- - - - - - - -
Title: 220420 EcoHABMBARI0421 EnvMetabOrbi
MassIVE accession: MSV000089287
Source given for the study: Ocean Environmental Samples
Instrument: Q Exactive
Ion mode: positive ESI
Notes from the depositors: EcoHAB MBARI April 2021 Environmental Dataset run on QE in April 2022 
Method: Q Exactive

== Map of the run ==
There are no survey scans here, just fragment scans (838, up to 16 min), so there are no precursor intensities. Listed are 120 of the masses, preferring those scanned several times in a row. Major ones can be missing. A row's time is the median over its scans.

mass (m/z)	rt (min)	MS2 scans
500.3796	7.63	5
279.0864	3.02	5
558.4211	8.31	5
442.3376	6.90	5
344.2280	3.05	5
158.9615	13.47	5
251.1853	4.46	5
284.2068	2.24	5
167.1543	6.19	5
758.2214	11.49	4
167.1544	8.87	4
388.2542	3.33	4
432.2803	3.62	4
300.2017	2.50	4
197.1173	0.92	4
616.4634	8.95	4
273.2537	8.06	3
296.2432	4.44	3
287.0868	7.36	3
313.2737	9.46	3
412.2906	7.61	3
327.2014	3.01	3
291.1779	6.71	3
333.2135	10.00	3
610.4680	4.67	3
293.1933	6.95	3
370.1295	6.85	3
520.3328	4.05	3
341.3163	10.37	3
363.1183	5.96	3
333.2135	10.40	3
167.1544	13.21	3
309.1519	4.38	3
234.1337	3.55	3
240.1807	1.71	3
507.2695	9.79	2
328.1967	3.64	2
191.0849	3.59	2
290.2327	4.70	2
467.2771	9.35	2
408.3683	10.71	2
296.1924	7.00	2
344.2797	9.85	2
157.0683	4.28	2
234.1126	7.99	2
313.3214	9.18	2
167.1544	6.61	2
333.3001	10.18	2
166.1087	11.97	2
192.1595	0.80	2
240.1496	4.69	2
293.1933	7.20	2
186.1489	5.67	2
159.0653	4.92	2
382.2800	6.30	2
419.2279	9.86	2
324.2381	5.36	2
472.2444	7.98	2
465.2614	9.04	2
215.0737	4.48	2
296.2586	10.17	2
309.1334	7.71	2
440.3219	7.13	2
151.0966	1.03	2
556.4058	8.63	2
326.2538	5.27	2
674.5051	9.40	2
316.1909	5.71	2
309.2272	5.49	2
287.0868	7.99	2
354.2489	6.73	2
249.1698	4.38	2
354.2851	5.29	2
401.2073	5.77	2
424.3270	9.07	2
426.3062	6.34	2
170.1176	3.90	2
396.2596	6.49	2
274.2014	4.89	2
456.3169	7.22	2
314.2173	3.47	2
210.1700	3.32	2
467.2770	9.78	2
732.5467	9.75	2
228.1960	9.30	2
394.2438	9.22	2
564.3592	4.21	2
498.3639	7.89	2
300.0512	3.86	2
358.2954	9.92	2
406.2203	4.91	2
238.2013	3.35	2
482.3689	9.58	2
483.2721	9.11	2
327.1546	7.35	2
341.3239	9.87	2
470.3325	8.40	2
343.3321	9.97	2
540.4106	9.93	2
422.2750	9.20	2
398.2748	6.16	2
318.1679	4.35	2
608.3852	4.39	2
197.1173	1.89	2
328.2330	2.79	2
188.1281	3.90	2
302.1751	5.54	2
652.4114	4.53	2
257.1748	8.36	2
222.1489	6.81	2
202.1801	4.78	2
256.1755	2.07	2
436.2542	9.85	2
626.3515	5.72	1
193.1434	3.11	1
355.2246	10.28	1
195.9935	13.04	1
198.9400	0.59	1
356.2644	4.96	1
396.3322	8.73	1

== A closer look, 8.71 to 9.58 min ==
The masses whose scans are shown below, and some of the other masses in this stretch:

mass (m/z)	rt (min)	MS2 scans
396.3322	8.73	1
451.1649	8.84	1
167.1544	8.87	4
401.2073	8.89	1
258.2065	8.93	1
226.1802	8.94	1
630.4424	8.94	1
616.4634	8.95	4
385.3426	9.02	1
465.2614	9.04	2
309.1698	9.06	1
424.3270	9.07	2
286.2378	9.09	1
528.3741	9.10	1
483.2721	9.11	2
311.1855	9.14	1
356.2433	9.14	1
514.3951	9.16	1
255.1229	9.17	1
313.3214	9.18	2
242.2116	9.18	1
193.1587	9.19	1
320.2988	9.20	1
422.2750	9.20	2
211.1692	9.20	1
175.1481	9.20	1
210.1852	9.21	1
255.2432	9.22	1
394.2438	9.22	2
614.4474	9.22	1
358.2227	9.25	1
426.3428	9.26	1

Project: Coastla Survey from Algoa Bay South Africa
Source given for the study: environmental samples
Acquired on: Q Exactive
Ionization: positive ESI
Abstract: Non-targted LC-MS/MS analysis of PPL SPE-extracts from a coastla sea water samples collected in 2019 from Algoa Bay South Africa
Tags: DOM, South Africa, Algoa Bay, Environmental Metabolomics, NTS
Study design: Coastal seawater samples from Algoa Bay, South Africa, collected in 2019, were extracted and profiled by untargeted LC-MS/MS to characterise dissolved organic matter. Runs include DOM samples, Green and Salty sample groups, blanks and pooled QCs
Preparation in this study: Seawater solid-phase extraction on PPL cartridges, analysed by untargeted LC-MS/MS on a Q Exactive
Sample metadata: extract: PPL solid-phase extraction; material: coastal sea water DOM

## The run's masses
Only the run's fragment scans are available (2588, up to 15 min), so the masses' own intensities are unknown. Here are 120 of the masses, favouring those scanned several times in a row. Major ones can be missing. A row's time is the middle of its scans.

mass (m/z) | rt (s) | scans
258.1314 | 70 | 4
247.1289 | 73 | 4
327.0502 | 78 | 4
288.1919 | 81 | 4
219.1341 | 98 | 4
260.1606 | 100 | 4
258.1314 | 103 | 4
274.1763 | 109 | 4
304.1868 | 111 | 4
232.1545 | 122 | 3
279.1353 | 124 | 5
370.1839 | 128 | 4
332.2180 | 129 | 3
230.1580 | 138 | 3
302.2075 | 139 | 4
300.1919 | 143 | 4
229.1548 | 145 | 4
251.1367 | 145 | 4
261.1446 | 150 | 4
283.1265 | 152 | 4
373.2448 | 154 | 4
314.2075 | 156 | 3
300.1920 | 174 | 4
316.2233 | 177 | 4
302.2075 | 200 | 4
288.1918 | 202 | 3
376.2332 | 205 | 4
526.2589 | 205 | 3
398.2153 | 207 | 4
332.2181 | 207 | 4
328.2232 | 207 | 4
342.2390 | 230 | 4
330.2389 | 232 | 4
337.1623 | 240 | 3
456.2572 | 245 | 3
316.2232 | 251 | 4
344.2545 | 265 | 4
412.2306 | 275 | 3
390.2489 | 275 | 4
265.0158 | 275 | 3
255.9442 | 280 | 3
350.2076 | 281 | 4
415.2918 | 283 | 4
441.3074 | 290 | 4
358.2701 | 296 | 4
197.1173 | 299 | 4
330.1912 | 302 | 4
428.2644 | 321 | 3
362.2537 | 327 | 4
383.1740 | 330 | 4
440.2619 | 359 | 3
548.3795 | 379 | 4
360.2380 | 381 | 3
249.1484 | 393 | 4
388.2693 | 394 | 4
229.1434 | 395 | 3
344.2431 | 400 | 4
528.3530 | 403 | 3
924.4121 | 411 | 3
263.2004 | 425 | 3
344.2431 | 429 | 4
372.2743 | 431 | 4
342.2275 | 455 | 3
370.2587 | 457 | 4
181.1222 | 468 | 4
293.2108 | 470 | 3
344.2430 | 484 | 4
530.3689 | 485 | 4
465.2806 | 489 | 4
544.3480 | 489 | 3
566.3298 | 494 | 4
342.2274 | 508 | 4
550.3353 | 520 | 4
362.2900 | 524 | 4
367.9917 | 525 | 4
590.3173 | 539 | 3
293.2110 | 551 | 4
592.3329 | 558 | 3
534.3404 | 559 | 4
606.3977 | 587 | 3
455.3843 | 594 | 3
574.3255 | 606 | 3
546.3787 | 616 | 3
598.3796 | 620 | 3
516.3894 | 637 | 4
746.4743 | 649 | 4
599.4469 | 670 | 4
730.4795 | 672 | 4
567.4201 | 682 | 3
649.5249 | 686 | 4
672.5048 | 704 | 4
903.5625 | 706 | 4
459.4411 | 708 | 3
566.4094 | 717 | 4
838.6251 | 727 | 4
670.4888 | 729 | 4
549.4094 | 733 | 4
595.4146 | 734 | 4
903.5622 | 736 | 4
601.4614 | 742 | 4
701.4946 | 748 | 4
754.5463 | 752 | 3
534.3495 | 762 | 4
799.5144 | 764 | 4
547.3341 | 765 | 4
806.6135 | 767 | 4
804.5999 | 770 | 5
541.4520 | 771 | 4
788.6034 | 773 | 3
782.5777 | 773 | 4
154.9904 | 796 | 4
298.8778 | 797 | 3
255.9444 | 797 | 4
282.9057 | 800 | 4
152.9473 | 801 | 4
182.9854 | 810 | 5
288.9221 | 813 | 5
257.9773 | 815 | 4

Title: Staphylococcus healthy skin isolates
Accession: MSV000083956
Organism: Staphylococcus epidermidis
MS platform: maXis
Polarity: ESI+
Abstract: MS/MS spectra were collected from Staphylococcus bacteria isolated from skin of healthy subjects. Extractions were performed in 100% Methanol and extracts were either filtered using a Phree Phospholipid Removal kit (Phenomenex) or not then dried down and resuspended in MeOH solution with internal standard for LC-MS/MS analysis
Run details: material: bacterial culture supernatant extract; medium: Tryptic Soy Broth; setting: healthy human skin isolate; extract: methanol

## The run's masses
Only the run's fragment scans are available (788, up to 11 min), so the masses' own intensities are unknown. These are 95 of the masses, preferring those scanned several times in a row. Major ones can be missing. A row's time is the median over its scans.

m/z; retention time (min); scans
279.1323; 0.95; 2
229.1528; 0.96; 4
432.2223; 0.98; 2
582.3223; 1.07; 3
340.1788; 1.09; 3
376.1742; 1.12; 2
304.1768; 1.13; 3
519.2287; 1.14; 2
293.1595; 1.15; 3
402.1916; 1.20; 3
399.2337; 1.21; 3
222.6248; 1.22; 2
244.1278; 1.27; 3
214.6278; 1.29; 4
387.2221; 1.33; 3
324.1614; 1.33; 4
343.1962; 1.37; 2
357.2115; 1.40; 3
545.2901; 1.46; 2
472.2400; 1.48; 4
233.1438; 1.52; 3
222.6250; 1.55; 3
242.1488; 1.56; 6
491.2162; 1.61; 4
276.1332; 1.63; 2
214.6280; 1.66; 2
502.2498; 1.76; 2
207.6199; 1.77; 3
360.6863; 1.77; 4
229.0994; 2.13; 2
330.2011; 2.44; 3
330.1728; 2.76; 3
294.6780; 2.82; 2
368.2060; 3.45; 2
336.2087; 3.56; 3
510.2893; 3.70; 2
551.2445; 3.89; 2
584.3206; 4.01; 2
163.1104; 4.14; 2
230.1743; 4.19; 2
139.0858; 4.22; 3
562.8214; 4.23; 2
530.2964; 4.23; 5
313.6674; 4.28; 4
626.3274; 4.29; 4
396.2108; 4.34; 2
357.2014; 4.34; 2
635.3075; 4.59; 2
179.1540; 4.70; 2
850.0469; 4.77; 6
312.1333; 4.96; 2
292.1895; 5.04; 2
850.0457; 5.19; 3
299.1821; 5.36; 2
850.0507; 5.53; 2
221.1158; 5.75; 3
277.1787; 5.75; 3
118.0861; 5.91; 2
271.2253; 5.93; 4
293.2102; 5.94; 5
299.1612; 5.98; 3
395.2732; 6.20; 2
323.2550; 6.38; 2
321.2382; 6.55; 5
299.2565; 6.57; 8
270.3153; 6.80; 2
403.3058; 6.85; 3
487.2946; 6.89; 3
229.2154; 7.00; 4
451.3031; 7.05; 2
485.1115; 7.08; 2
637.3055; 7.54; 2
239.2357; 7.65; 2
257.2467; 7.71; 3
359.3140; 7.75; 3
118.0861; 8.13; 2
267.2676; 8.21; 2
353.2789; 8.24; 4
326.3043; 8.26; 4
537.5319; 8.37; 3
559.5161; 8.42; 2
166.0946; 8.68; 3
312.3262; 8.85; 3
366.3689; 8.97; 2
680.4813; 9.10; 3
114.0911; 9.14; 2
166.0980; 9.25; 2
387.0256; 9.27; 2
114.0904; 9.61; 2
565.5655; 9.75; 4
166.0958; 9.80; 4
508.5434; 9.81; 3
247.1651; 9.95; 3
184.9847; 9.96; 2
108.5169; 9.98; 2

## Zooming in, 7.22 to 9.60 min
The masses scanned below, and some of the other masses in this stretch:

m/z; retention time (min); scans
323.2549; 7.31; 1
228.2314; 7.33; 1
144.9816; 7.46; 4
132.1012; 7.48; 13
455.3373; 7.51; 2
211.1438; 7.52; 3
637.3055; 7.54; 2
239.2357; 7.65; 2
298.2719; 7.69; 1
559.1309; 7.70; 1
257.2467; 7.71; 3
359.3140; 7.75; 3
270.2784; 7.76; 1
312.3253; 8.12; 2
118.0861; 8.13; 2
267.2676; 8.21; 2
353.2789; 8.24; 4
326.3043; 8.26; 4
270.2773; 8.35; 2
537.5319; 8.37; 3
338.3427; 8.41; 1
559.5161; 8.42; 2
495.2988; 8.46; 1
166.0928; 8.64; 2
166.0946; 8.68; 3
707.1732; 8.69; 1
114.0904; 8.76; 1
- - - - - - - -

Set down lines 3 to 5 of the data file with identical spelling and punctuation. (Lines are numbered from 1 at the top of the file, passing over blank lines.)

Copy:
Source given for the study: Ocean Environmental Samples
Instrument: Q Exactive
Ion mode: positive ESI